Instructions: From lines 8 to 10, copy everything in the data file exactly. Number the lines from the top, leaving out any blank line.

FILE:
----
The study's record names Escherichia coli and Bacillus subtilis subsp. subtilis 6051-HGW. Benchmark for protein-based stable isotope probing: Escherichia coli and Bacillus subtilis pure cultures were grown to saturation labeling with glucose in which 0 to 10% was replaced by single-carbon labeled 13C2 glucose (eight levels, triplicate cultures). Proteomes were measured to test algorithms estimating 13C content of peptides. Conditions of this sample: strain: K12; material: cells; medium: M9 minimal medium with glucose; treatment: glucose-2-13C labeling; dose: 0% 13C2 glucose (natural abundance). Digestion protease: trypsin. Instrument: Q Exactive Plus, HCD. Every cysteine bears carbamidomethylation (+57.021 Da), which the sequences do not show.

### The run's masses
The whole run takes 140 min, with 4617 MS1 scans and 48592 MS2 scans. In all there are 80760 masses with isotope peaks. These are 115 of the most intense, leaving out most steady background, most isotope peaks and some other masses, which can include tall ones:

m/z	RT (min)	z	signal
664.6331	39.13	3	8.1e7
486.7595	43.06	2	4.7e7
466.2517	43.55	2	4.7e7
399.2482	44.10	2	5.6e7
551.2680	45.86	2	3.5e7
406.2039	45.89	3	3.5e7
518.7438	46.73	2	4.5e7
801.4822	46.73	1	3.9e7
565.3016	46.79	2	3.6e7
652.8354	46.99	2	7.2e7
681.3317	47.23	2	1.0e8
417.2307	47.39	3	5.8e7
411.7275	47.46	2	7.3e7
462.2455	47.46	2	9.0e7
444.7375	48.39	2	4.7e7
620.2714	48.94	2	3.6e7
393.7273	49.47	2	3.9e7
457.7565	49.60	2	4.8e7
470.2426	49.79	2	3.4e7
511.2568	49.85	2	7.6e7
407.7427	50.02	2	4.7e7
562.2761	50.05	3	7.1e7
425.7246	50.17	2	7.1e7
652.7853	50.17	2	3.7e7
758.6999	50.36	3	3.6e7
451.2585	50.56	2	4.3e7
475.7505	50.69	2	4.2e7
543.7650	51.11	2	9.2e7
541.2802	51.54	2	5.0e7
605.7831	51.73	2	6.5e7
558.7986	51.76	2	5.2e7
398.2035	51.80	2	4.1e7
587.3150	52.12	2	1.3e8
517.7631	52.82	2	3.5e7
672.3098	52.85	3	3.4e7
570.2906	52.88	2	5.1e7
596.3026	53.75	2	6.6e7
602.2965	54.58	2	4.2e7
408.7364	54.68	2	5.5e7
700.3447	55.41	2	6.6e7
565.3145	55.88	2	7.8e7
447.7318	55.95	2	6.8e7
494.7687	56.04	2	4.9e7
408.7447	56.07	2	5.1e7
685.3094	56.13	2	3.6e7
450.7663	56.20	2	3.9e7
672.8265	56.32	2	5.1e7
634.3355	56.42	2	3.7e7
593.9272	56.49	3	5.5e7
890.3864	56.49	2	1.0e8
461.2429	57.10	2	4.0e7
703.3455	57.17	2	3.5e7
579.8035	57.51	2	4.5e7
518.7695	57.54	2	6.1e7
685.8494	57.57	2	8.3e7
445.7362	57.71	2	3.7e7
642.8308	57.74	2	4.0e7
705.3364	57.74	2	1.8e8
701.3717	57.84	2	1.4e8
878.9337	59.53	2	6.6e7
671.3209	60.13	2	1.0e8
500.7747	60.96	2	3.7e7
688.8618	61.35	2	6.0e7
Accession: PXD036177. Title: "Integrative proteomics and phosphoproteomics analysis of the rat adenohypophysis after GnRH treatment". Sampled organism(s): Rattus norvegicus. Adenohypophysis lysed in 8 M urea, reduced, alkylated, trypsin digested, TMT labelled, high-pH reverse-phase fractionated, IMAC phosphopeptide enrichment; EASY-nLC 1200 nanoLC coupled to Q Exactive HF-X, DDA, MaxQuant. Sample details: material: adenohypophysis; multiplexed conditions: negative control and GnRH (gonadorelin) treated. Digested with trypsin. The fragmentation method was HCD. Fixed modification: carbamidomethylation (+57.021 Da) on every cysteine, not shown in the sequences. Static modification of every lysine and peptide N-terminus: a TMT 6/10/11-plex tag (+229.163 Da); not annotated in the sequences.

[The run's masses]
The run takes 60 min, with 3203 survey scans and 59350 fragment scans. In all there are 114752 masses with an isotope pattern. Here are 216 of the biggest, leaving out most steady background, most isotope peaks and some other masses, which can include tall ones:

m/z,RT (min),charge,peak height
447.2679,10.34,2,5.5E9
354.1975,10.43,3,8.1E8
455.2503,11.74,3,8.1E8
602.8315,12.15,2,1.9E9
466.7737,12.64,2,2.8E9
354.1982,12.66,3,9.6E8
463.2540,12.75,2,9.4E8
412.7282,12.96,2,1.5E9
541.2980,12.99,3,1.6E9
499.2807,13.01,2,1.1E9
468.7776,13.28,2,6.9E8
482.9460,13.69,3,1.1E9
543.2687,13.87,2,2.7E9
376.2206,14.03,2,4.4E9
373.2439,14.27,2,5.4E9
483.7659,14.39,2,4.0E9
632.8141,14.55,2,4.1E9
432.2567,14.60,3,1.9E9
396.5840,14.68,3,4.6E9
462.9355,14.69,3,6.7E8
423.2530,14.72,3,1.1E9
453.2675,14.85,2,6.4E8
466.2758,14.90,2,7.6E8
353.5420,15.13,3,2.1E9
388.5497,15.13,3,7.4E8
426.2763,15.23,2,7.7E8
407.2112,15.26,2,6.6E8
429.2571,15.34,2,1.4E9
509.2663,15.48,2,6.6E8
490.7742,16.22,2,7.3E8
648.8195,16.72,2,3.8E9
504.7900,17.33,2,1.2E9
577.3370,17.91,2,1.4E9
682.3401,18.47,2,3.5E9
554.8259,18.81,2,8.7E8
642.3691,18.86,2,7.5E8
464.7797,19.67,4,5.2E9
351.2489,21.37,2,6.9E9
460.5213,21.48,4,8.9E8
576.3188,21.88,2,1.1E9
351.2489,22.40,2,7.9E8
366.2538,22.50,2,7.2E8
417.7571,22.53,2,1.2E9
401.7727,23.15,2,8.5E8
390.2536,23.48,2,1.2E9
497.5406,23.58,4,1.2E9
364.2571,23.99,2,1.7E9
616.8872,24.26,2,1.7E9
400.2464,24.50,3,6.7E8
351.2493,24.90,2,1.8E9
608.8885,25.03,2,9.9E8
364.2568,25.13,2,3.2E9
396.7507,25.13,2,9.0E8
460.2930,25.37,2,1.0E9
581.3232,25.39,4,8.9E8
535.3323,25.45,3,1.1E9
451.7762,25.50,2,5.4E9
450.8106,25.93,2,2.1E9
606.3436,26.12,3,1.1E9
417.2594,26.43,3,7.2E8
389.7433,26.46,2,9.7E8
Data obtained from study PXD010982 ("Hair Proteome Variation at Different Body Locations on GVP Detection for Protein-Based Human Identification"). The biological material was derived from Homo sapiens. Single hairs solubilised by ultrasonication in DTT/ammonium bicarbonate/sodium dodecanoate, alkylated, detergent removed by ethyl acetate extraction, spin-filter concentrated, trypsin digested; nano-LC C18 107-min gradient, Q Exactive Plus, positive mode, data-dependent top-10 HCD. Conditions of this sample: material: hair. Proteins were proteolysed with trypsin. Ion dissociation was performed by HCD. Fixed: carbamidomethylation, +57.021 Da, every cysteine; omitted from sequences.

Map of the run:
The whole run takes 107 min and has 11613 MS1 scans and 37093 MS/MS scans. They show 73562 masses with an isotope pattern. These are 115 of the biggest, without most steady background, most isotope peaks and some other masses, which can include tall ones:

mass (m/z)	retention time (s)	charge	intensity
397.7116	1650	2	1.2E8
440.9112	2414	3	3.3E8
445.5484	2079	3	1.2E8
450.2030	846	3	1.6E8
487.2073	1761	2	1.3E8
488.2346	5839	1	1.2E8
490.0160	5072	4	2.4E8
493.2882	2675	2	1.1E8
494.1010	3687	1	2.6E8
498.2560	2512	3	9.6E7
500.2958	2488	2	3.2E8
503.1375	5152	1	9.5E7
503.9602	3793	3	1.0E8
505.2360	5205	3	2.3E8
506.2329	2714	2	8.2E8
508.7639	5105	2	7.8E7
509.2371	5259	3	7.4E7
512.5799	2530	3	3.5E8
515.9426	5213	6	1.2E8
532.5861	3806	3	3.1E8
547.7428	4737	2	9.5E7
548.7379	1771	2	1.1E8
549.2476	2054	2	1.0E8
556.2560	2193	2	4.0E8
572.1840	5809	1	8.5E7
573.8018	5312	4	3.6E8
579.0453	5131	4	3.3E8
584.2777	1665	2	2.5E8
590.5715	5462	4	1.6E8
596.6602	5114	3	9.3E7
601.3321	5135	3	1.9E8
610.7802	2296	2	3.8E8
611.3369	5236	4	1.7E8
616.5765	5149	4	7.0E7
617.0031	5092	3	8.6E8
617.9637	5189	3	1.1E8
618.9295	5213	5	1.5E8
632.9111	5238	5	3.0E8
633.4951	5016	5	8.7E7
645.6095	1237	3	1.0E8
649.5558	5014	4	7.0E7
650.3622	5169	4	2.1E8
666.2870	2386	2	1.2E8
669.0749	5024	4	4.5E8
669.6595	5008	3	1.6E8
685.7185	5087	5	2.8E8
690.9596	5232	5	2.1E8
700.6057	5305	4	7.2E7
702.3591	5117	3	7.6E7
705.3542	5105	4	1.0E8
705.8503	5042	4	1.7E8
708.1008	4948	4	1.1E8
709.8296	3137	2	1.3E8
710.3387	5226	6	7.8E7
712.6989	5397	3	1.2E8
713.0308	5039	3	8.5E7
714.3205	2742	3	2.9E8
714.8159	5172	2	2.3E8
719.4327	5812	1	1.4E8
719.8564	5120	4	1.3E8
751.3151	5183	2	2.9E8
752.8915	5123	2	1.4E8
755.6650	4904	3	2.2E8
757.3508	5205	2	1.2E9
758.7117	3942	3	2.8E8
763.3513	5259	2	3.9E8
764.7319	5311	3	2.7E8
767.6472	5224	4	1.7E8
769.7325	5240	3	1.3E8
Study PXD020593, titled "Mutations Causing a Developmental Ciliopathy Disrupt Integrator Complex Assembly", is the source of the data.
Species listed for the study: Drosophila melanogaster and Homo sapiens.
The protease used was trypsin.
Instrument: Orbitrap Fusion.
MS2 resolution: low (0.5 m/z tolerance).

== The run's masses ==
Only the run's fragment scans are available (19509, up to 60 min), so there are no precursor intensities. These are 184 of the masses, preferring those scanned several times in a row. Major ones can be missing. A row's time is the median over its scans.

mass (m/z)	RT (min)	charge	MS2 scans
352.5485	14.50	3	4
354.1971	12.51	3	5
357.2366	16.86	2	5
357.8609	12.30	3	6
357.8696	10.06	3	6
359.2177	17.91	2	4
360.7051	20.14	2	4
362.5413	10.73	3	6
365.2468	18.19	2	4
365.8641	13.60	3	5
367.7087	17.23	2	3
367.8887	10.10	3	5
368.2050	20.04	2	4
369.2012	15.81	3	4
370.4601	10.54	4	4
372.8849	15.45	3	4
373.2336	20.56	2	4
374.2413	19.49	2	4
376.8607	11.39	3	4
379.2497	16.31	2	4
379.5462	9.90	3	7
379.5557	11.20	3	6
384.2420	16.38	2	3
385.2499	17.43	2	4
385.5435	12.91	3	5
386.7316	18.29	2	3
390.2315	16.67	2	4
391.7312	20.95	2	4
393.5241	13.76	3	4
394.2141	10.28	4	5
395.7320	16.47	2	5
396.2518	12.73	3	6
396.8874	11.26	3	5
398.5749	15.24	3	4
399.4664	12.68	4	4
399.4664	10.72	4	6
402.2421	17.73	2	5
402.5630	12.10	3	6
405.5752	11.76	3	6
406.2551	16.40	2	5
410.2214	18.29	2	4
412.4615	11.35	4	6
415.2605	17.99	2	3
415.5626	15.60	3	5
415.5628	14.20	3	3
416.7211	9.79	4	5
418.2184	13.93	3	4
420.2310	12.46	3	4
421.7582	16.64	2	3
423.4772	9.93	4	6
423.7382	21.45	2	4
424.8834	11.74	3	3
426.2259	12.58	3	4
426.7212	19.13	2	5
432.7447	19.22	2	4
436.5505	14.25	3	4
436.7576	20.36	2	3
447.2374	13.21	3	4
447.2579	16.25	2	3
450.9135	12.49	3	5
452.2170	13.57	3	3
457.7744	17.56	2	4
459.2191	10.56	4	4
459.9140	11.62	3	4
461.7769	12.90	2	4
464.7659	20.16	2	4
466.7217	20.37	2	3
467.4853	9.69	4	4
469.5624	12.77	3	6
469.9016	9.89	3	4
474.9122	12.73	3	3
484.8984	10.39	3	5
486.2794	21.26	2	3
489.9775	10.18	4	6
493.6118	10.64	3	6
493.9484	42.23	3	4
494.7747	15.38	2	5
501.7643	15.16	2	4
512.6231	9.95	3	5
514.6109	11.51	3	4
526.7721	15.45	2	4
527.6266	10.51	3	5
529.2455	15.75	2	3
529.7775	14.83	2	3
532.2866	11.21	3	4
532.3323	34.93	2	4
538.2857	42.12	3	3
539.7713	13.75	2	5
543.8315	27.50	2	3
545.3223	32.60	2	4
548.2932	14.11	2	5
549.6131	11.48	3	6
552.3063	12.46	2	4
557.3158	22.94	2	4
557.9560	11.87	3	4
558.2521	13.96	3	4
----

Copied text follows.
399.2482	44.10	2	5.6e7
551.2680	45.86	2	3.5e7
406.2039	45.89	3	3.5e7